Even if you’re not a climber, you can probably relate to the experience of nailing down plans for the weekend only to receive an unexpected invitation or Yelping Mexican restaurants only to be hit with a spontaneous pasta craving or obsessing over a new apartment decoration just before work requires you to move. Planning is necessary, but don’t stress over things that haven’t happened yet — because they might never happen at all.

Another implication of unplannability is that sometimes you need to start something to figure out where it’s going. It’s easier to decide what to say in an email once you start typing it, to figure out what’s necessary to make an event happen once you start planning it, to evaluate whether you want to date someone once you get to know them, etc.

8. Tackle the toughest tasks first.

Some climbers will disagree with me here, but I’m anti-warming-up. If I want to climb a more difficult route than I’m used to, I’ll do it first before I run out of energy. Then, I can take it easy for the rest of the day and feel satisfied with what I’ve accomplished so far.

I also try to avoid checking my email and immersing myself in mindless work tasks while the biggest items on my to-do list loom over me. Once you finish that monster of a report or prepare for that nerve-wrecking presentation, the rest of your workday feels less daunting, and you have the momentum to finish everything else efficiently.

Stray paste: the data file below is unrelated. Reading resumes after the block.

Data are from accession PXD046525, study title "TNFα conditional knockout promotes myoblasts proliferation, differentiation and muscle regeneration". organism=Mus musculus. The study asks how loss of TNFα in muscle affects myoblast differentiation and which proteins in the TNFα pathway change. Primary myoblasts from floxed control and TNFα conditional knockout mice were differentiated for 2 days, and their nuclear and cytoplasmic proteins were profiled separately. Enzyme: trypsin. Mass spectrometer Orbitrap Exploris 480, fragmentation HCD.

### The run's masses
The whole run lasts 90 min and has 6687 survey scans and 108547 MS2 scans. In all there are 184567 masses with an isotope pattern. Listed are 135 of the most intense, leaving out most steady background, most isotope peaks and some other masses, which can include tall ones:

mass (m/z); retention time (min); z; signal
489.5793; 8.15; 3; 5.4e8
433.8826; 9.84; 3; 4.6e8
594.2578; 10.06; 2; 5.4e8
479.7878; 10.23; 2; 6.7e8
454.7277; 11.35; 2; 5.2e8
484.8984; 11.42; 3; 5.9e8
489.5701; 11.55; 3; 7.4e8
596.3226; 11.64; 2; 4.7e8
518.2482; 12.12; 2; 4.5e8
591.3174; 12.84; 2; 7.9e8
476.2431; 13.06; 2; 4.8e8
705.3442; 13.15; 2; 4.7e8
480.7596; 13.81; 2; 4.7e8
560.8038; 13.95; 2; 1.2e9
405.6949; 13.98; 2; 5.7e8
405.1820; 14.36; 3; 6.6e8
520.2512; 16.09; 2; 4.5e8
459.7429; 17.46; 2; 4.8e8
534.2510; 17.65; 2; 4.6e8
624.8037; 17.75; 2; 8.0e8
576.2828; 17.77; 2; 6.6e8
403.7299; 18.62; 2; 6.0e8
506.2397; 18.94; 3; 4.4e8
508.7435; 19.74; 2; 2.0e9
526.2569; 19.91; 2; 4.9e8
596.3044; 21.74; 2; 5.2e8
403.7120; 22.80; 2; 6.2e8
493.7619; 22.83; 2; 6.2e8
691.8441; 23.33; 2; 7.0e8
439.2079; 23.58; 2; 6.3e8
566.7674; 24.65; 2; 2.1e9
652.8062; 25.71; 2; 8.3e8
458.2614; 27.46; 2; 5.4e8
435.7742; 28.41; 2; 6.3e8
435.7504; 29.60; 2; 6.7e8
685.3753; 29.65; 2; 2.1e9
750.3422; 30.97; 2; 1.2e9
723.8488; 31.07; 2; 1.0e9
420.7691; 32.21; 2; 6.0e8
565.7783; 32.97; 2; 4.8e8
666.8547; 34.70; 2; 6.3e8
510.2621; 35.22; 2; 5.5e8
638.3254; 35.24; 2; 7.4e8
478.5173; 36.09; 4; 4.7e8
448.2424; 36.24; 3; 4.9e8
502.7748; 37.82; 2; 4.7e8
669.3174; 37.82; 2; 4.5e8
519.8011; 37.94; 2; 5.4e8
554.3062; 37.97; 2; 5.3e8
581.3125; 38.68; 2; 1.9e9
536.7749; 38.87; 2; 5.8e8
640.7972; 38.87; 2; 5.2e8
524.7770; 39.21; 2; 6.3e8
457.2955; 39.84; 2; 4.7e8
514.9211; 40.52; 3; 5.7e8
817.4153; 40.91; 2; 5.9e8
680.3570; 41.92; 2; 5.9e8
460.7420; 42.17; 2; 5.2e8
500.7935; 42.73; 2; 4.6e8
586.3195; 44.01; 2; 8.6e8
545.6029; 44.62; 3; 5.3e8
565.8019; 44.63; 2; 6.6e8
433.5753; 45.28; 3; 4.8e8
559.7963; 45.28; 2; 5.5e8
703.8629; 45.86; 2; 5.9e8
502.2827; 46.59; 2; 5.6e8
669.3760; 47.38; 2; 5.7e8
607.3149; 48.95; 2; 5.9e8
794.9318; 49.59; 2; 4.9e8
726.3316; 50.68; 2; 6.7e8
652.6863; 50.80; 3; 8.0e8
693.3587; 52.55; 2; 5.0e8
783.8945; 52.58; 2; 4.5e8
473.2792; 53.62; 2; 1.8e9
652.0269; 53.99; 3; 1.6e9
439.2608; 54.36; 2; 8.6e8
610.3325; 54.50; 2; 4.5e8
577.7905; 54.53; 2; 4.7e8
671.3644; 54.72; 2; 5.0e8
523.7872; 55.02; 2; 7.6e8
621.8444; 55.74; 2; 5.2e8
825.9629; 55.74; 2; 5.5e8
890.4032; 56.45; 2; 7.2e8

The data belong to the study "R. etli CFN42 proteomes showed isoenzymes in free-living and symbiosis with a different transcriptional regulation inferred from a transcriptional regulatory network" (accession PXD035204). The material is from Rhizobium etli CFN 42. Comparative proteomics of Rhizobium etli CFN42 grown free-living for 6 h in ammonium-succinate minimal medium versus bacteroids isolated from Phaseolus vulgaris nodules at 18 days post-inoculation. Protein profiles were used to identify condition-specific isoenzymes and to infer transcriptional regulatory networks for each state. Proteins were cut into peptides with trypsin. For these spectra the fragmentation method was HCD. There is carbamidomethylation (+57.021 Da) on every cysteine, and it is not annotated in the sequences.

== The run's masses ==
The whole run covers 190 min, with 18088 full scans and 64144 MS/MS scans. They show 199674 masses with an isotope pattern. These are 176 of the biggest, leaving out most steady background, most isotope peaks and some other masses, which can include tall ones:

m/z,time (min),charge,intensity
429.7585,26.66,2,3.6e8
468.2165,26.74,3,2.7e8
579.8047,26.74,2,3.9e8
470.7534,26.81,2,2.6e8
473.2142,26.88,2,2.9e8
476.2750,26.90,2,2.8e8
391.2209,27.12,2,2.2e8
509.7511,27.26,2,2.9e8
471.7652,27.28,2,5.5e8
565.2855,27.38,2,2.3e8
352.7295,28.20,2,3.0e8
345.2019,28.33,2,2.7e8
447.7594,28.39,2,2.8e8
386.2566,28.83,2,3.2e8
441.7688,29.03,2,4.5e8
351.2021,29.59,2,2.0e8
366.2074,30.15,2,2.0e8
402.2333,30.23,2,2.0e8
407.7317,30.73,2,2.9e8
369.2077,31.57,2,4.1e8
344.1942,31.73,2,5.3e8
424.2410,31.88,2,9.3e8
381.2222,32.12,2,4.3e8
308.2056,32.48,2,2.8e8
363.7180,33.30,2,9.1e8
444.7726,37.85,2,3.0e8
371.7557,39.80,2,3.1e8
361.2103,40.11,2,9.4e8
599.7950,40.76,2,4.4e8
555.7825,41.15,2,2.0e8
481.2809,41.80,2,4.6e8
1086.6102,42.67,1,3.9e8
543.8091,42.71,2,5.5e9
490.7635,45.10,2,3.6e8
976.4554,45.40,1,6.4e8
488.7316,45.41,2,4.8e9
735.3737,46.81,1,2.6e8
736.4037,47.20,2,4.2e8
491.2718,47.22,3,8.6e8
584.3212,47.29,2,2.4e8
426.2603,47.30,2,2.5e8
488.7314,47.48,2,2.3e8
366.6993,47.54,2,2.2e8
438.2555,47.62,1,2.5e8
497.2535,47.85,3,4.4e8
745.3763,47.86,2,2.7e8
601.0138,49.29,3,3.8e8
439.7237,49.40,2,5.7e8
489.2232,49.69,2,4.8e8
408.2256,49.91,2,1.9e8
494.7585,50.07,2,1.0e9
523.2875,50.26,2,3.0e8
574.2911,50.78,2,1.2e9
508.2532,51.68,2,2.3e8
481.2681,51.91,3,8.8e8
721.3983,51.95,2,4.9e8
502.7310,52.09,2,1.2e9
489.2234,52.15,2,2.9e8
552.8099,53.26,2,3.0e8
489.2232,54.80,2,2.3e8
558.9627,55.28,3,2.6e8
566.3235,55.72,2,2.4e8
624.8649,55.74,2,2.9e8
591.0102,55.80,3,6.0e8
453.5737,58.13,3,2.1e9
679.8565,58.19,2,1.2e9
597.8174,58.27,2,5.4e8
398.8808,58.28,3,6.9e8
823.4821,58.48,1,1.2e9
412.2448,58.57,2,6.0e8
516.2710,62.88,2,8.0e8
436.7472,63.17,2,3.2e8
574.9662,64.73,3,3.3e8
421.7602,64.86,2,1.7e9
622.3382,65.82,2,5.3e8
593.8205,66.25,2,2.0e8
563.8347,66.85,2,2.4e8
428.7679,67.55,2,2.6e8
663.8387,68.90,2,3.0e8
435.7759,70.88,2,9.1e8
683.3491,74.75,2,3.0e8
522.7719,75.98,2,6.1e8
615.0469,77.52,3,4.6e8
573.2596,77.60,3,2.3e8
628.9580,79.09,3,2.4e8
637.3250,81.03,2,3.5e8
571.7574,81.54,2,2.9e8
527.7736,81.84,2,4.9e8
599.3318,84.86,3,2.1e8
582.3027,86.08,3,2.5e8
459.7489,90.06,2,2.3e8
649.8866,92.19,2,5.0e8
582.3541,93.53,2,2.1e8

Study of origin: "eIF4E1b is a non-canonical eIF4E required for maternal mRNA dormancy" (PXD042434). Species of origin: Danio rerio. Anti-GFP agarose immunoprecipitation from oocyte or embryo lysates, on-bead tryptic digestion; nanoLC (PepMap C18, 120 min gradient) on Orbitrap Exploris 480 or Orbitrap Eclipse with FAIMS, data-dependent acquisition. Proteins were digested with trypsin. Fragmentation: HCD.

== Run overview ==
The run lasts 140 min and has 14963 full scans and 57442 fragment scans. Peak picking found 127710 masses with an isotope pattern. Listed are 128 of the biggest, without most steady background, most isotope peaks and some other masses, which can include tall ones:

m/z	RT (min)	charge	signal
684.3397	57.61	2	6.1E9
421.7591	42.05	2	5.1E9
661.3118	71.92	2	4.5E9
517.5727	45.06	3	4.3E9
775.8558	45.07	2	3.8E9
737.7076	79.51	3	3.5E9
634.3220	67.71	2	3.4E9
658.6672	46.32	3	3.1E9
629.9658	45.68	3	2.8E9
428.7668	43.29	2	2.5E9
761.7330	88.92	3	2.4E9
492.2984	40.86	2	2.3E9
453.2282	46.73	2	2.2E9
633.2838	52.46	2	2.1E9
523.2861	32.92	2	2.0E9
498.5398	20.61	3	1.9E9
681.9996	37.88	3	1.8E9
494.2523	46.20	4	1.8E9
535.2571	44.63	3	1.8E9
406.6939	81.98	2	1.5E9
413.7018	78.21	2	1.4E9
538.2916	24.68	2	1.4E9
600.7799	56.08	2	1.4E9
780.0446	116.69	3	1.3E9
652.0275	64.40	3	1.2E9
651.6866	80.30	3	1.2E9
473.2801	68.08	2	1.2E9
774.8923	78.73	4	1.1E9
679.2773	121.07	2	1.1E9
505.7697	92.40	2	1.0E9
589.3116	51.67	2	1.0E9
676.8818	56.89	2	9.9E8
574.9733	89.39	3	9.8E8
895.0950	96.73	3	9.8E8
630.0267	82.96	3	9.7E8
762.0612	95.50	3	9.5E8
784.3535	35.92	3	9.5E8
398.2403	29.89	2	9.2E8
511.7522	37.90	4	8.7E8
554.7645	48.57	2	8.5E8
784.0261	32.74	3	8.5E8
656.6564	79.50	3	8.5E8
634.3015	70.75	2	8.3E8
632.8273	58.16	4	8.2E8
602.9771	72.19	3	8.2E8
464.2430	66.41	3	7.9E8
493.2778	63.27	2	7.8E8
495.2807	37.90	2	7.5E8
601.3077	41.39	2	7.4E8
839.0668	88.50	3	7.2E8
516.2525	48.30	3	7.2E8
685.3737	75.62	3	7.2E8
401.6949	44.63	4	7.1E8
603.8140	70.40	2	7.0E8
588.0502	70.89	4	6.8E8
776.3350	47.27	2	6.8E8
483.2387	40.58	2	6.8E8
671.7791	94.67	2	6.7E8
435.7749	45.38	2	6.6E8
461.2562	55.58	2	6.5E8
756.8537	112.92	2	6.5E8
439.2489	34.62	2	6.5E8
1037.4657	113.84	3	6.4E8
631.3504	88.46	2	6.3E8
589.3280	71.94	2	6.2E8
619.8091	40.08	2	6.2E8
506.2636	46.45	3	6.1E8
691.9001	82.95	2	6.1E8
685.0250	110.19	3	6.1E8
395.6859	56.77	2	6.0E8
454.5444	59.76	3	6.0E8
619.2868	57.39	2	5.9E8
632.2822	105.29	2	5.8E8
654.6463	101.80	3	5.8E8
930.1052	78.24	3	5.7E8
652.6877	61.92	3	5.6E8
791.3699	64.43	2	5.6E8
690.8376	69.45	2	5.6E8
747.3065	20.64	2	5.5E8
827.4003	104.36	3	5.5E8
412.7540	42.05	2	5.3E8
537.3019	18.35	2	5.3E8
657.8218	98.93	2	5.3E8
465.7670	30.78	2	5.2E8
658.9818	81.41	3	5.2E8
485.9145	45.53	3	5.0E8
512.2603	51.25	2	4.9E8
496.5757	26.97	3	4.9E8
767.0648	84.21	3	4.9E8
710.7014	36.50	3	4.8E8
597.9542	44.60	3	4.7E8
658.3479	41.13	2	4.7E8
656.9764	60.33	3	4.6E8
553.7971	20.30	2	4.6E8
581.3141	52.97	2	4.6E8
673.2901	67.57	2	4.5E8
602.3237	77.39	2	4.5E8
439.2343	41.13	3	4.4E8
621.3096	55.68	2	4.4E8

9. Conserve your energy.

One of the biggest mistakes beginning climbers make is using muscles they don’t need. While beginners often spend several seconds suspended in what amounts to a pull-up, more experienced climbers will let their arms dangle until the last second before they need to propel themselves up to the next level.

Outside the climbing gym, one of the biggest ways we waste energy is through worry. We tire ourselves out trying to solve problems we have no control over, which makes it harder to address what we can control. We try to impress people whose opinions don’t matter, which leaves us with less to give to those we care about.

Your energy is finite, and every second you spend wasting it leaves you with less to devote to what’s important. The same way the most successful climbers avoid using any muscle unnecessary for the very next motion, the most successful people are extremely strategic about how they allocate their attention.

10. The scariest things in life are the most worthwhile.

Sometimes, the things you don’t want to do are the things you’ll be glad you did. For me, this applies to climbing the highest and steepest routes as well as climbing in general. Arriving at the climbing gym still fills me with an irrational sense of doom, and when I climb outdoors, I nearly get a panic attack. But that moment when I can look down and tell my belay partner I’m ready to fall makes it all worth it.

Whether it’s entering a contest, giving a public speech, or telling your crush you like them, the result of facing your fears can be extremely rewarding — and the more terrified you are, the greater the potential reward. TC mark